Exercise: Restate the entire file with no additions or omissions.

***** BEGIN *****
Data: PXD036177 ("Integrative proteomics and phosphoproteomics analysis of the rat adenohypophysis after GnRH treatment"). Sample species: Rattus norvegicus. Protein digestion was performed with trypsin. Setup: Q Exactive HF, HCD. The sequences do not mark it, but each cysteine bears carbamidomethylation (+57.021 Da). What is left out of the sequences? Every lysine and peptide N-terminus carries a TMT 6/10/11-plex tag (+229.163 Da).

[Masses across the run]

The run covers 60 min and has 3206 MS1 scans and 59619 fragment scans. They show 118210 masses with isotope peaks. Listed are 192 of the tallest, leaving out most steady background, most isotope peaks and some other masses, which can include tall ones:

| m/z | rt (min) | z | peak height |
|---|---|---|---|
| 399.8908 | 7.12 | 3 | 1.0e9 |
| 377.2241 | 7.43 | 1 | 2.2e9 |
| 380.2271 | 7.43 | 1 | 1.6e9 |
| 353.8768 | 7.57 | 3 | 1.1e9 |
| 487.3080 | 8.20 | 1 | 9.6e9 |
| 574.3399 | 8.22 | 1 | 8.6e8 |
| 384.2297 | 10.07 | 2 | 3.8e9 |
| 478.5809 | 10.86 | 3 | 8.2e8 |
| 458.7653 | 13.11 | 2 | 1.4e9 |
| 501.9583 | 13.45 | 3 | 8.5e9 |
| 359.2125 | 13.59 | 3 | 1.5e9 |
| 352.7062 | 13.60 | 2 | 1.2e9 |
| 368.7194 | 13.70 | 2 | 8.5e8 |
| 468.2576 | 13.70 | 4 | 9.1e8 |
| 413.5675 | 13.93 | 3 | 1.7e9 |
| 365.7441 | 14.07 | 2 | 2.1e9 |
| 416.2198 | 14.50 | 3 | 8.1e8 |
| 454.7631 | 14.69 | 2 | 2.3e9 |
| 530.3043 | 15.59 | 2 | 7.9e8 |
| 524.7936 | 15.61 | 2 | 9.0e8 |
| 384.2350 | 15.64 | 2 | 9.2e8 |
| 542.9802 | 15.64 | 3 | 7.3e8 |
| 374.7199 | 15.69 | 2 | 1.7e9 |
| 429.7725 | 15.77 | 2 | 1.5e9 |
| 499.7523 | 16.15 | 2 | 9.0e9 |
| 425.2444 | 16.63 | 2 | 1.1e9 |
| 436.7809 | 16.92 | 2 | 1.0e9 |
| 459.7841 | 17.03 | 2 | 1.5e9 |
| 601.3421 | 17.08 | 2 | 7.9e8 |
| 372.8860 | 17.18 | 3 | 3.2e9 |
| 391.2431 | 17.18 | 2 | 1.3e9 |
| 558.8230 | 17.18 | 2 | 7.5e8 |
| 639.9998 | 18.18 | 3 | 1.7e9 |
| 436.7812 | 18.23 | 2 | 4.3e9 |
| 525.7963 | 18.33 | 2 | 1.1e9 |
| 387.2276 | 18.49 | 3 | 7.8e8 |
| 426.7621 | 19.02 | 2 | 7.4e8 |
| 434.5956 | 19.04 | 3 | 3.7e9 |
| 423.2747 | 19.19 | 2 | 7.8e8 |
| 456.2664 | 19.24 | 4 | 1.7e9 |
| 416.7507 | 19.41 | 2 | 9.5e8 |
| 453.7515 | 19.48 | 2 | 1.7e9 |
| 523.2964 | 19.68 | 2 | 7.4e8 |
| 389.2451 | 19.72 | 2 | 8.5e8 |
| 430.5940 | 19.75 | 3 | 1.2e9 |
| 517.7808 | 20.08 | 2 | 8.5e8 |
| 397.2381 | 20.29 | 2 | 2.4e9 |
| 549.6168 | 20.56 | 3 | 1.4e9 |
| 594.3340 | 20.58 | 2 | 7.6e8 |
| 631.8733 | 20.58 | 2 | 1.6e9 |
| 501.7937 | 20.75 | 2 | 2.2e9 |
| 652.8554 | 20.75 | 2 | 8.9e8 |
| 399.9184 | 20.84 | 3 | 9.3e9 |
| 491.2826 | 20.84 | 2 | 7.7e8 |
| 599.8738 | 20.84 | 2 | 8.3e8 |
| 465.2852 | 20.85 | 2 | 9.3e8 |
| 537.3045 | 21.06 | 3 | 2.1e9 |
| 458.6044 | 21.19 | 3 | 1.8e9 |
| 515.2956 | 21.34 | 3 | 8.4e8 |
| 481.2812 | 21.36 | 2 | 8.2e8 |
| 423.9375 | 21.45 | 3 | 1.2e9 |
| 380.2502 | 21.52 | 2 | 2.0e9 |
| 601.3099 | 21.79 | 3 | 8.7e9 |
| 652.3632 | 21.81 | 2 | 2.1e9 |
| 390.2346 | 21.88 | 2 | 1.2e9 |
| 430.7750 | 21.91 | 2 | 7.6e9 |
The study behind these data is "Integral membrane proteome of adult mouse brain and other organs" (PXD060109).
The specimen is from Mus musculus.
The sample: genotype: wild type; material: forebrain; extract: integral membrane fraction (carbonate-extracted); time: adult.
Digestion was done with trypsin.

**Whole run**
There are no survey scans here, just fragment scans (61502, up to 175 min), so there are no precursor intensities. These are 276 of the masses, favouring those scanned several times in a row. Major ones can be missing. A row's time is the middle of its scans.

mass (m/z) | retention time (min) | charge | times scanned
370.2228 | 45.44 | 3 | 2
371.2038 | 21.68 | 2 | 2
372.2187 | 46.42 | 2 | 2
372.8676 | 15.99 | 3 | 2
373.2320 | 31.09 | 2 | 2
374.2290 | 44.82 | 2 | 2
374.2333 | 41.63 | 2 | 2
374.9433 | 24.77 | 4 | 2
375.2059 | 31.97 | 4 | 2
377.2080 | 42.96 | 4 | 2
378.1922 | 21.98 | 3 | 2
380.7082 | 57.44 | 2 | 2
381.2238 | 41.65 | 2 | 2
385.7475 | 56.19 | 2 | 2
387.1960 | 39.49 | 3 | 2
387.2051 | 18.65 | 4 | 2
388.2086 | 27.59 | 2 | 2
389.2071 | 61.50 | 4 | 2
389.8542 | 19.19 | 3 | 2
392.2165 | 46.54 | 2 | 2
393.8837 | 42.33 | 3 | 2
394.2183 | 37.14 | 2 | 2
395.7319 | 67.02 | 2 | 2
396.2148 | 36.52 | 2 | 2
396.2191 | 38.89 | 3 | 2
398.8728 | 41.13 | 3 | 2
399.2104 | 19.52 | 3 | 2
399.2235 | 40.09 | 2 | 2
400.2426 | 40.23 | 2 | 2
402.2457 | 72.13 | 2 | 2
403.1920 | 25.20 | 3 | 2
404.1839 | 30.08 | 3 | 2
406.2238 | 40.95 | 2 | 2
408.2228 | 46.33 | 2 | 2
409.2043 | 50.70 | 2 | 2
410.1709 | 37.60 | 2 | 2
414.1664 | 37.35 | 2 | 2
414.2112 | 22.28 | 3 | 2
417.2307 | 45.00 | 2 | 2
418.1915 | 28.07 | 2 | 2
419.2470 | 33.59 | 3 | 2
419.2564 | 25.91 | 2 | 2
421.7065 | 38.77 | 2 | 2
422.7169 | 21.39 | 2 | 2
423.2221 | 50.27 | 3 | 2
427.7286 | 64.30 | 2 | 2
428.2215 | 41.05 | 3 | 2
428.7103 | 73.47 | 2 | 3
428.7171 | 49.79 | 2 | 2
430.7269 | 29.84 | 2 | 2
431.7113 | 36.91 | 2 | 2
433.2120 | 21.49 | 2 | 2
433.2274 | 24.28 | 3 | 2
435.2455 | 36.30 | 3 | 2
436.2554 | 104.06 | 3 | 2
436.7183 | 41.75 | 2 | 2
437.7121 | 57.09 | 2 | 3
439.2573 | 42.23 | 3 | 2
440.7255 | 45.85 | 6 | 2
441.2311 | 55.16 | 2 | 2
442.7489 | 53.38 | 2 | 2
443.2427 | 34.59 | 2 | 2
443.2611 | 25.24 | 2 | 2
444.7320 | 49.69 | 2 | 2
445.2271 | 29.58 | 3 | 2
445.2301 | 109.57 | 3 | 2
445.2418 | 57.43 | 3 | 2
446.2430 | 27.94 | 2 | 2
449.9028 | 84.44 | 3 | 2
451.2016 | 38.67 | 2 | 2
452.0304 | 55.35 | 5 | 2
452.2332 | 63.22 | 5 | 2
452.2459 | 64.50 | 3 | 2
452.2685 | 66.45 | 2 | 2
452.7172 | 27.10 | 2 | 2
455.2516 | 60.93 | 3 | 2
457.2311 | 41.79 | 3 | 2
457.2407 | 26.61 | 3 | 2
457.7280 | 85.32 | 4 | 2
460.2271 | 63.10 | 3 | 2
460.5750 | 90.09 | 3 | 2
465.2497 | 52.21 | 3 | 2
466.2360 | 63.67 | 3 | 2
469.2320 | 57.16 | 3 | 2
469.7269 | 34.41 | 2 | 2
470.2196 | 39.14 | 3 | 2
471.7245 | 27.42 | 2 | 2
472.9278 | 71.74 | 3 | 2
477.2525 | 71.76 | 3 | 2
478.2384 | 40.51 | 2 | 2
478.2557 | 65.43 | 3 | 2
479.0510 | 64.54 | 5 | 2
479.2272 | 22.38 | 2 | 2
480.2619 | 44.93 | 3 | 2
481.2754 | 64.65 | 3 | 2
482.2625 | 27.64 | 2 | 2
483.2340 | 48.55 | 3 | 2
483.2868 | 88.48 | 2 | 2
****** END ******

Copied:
Data: PXD036177 ("Integrative proteomics and phosphoproteomics analysis of the rat adenohypophysis after GnRH treatment"). Sample species: Rattus norvegicus. Protein digestion was performed with trypsin. Setup: Q Exactive HF, HCD. The sequences do not mark it, but each cysteine bears carbamidomethylation (+57.021 Da). What is left out of the sequences? Every lysine and peptide N-terminus carries a TMT 6/10/11-plex tag (+229.163 Da).

[Masses across the run]

The run covers 60 min and has 3206 MS1 scans and 59619 fragment scans. They show 118210 masses with isotope peaks. Listed are 192 of the tallest, leaving out most steady background, most isotope peaks and some other masses, which can include tall ones:

| m/z | rt (min) | z | peak height |
|---|---|---|---|
| 399.8908 | 7.12 | 3 | 1.0e9 |
| 377.2241 | 7.43 | 1 | 2.2e9 |
| 380.2271 | 7.43 | 1 | 1.6e9 |
| 353.8768 | 7.57 | 3 | 1.1e9 |
| 487.3080 | 8.20 | 1 | 9.6e9 |
| 574.3399 | 8.22 | 1 | 8.6e8 |
| 384.2297 | 10.07 | 2 | 3.8e9 |
| 478.5809 | 10.86 | 3 | 8.2e8 |
| 458.7653 | 13.11 | 2 | 1.4e9 |
| 501.9583 | 13.45 | 3 | 8.5e9 |
| 359.2125 | 13.59 | 3 | 1.5e9 |
| 352.7062 | 13.60 | 2 | 1.2e9 |
| 368.7194 | 13.70 | 2 | 8.5e8 |
| 468.2576 | 13.70 | 4 | 9.1e8 |
| 413.5675 | 13.93 | 3 | 1.7e9 |
| 365.7441 | 14.07 | 2 | 2.1e9 |
| 416.2198 | 14.50 | 3 | 8.1e8 |
| 454.7631 | 14.69 | 2 | 2.3e9 |
| 530.3043 | 15.59 | 2 | 7.9e8 |
| 524.7936 | 15.61 | 2 | 9.0e8 |
| 384.2350 | 15.64 | 2 | 9.2e8 |
| 542.9802 | 15.64 | 3 | 7.3e8 |
| 374.7199 | 15.69 | 2 | 1.7e9 |
| 429.7725 | 15.77 | 2 | 1.5e9 |
| 499.7523 | 16.15 | 2 | 9.0e9 |
| 425.2444 | 16.63 | 2 | 1.1e9 |
| 436.7809 | 16.92 | 2 | 1.0e9 |
| 459.7841 | 17.03 | 2 | 1.5e9 |
| 601.3421 | 17.08 | 2 | 7.9e8 |
| 372.8860 | 17.18 | 3 | 3.2e9 |
| 391.2431 | 17.18 | 2 | 1.3e9 |
| 558.8230 | 17.18 | 2 | 7.5e8 |
| 639.9998 | 18.18 | 3 | 1.7e9 |
| 436.7812 | 18.23 | 2 | 4.3e9 |
| 525.7963 | 18.33 | 2 | 1.1e9 |
| 387.2276 | 18.49 | 3 | 7.8e8 |
| 426.7621 | 19.02 | 2 | 7.4e8 |
| 434.5956 | 19.04 | 3 | 3.7e9 |
| 423.2747 | 19.19 | 2 | 7.8e8 |
| 456.2664 | 19.24 | 4 | 1.7e9 |
| 416.7507 | 19.41 | 2 | 9.5e8 |
| 453.7515 | 19.48 | 2 | 1.7e9 |
| 523.2964 | 19.68 | 2 | 7.4e8 |
| 389.2451 | 19.72 | 2 | 8.5e8 |
| 430.5940 | 19.75 | 3 | 1.2e9 |
| 517.7808 | 20.08 | 2 | 8.5e8 |
| 397.2381 | 20.29 | 2 | 2.4e9 |
| 549.6168 | 20.56 | 3 | 1.4e9 |
| 594.3340 | 20.58 | 2 | 7.6e8 |
| 631.8733 | 20.58 | 2 | 1.6e9 |
| 501.7937 | 20.75 | 2 | 2.2e9 |
| 652.8554 | 20.75 | 2 | 8.9e8 |
| 399.9184 | 20.84 | 3 | 9.3e9 |
| 491.2826 | 20.84 | 2 | 7.7e8 |
| 599.8738 | 20.84 | 2 | 8.3e8 |
| 465.2852 | 20.85 | 2 | 9.3e8 |
| 537.3045 | 21.06 | 3 | 2.1e9 |
| 458.6044 | 21.19 | 3 | 1.8e9 |
| 515.2956 | 21.34 | 3 | 8.4e8 |
| 481.2812 | 21.36 | 2 | 8.2e8 |
| 423.9375 | 21.45 | 3 | 1.2e9 |
| 380.2502 | 21.52 | 2 | 2.0e9 |
| 601.3099 | 21.79 | 3 | 8.7e9 |
| 652.3632 | 21.81 | 2 | 2.1e9 |
| 390.2346 | 21.88 | 2 | 1.2e9 |
| 430.7750 | 21.91 | 2 | 7.6e9 |
The study behind these data is "Integral membrane proteome of adult mouse brain and other organs" (PXD060109).
The specimen is from Mus musculus.
The sample: genotype: wild type; material: forebrain; extract: integral membrane fraction (carbonate-extracted); time: adult.
Digestion was done with trypsin.

**Whole run**
There are no survey scans here, just fragment scans (61502, up to 175 min), so there are no precursor intensities. These are 276 of the masses, favouring those scanned several times in a row. Major ones can be missing. A row's time is the middle of its scans.

mass (m/z) | retention time (min) | charge | times scanned
370.2228 | 45.44 | 3 | 2
371.2038 | 21.68 | 2 | 2
372.2187 | 46.42 | 2 | 2
372.8676 | 15.99 | 3 | 2
373.2320 | 31.09 | 2 | 2
374.2290 | 44.82 | 2 | 2
374.2333 | 41.63 | 2 | 2
374.9433 | 24.77 | 4 | 2
375.2059 | 31.97 | 4 | 2
377.2080 | 42.96 | 4 | 2
378.1922 | 21.98 | 3 | 2
380.7082 | 57.44 | 2 | 2
381.2238 | 41.65 | 2 | 2
385.7475 | 56.19 | 2 | 2
387.1960 | 39.49 | 3 | 2
387.2051 | 18.65 | 4 | 2
388.2086 | 27.59 | 2 | 2
389.2071 | 61.50 | 4 | 2
389.8542 | 19.19 | 3 | 2
392.2165 | 46.54 | 2 | 2
393.8837 | 42.33 | 3 | 2
394.2183 | 37.14 | 2 | 2
395.7319 | 67.02 | 2 | 2
396.2148 | 36.52 | 2 | 2
396.2191 | 38.89 | 3 | 2
398.8728 | 41.13 | 3 | 2
399.2104 | 19.52 | 3 | 2
399.2235 | 40.09 | 2 | 2
400.2426 | 40.23 | 2 | 2
402.2457 | 72.13 | 2 | 2
403.1920 | 25.20 | 3 | 2
404.1839 | 30.08 | 3 | 2
406.2238 | 40.95 | 2 | 2
408.2228 | 46.33 | 2 | 2
409.2043 | 50.70 | 2 | 2
410.1709 | 37.60 | 2 | 2
414.1664 | 37.35 | 2 | 2
414.2112 | 22.28 | 3 | 2
417.2307 | 45.00 | 2 | 2
418.1915 | 28.07 | 2 | 2
419.2470 | 33.59 | 3 | 2
419.2564 | 25.91 | 2 | 2
421.7065 | 38.77 | 2 | 2
422.7169 | 21.39 | 2 | 2
423.2221 | 50.27 | 3 | 2
427.7286 | 64.30 | 2 | 2
428.2215 | 41.05 | 3 | 2
428.7103 | 73.47 | 2 | 3
428.7171 | 49.79 | 2 | 2
430.7269 | 29.84 | 2 | 2
431.7113 | 36.91 | 2 | 2
433.2120 | 21.49 | 2 | 2
433.2274 | 24.28 | 3 | 2
435.2455 | 36.30 | 3 | 2
436.2554 | 104.06 | 3 | 2
436.7183 | 41.75 | 2 | 2
437.7121 | 57.09 | 2 | 3
439.2573 | 42.23 | 3 | 2
440.7255 | 45.85 | 6 | 2
441.2311 | 55.16 | 2 | 2
442.7489 | 53.38 | 2 | 2
443.2427 | 34.59 | 2 | 2
443.2611 | 25.24 | 2 | 2
444.7320 | 49.69 | 2 | 2
445.2271 | 29.58 | 3 | 2
445.2301 | 109.57 | 3 | 2
445.2418 | 57.43 | 3 | 2
446.2430 | 27.94 | 2 | 2
449.9028 | 84.44 | 3 | 2
451.2016 | 38.67 | 2 | 2
452.0304 | 55.35 | 5 | 2
452.2332 | 63.22 | 5 | 2
452.2459 | 64.50 | 3 | 2
452.2685 | 66.45 | 2 | 2
452.7172 | 27.10 | 2 | 2
455.2516 | 60.93 | 3 | 2
457.2311 | 41.79 | 3 | 2
457.2407 | 26.61 | 3 | 2
457.7280 | 85.32 | 4 | 2
460.2271 | 63.10 | 3 | 2
460.5750 | 90.09 | 3 | 2
465.2497 | 52.21 | 3 | 2
466.2360 | 63.67 | 3 | 2
469.2320 | 57.16 | 3 | 2
469.7269 | 34.41 | 2 | 2
470.2196 | 39.14 | 3 | 2
471.7245 | 27.42 | 2 | 2
472.9278 | 71.74 | 3 | 2
477.2525 | 71.76 | 3 | 2
478.2384 | 40.51 | 2 | 2
478.2557 | 65.43 | 3 | 2
479.0510 | 64.54 | 5 | 2
479.2272 | 22.38 | 2 | 2
480.2619 | 44.93 | 3 | 2
481.2754 | 64.65 | 3 | 2
482.2625 | 27.64 | 2 | 2
483.2340 | 48.55 | 3 | 2
483.2868 | 88.48 | 2 | 2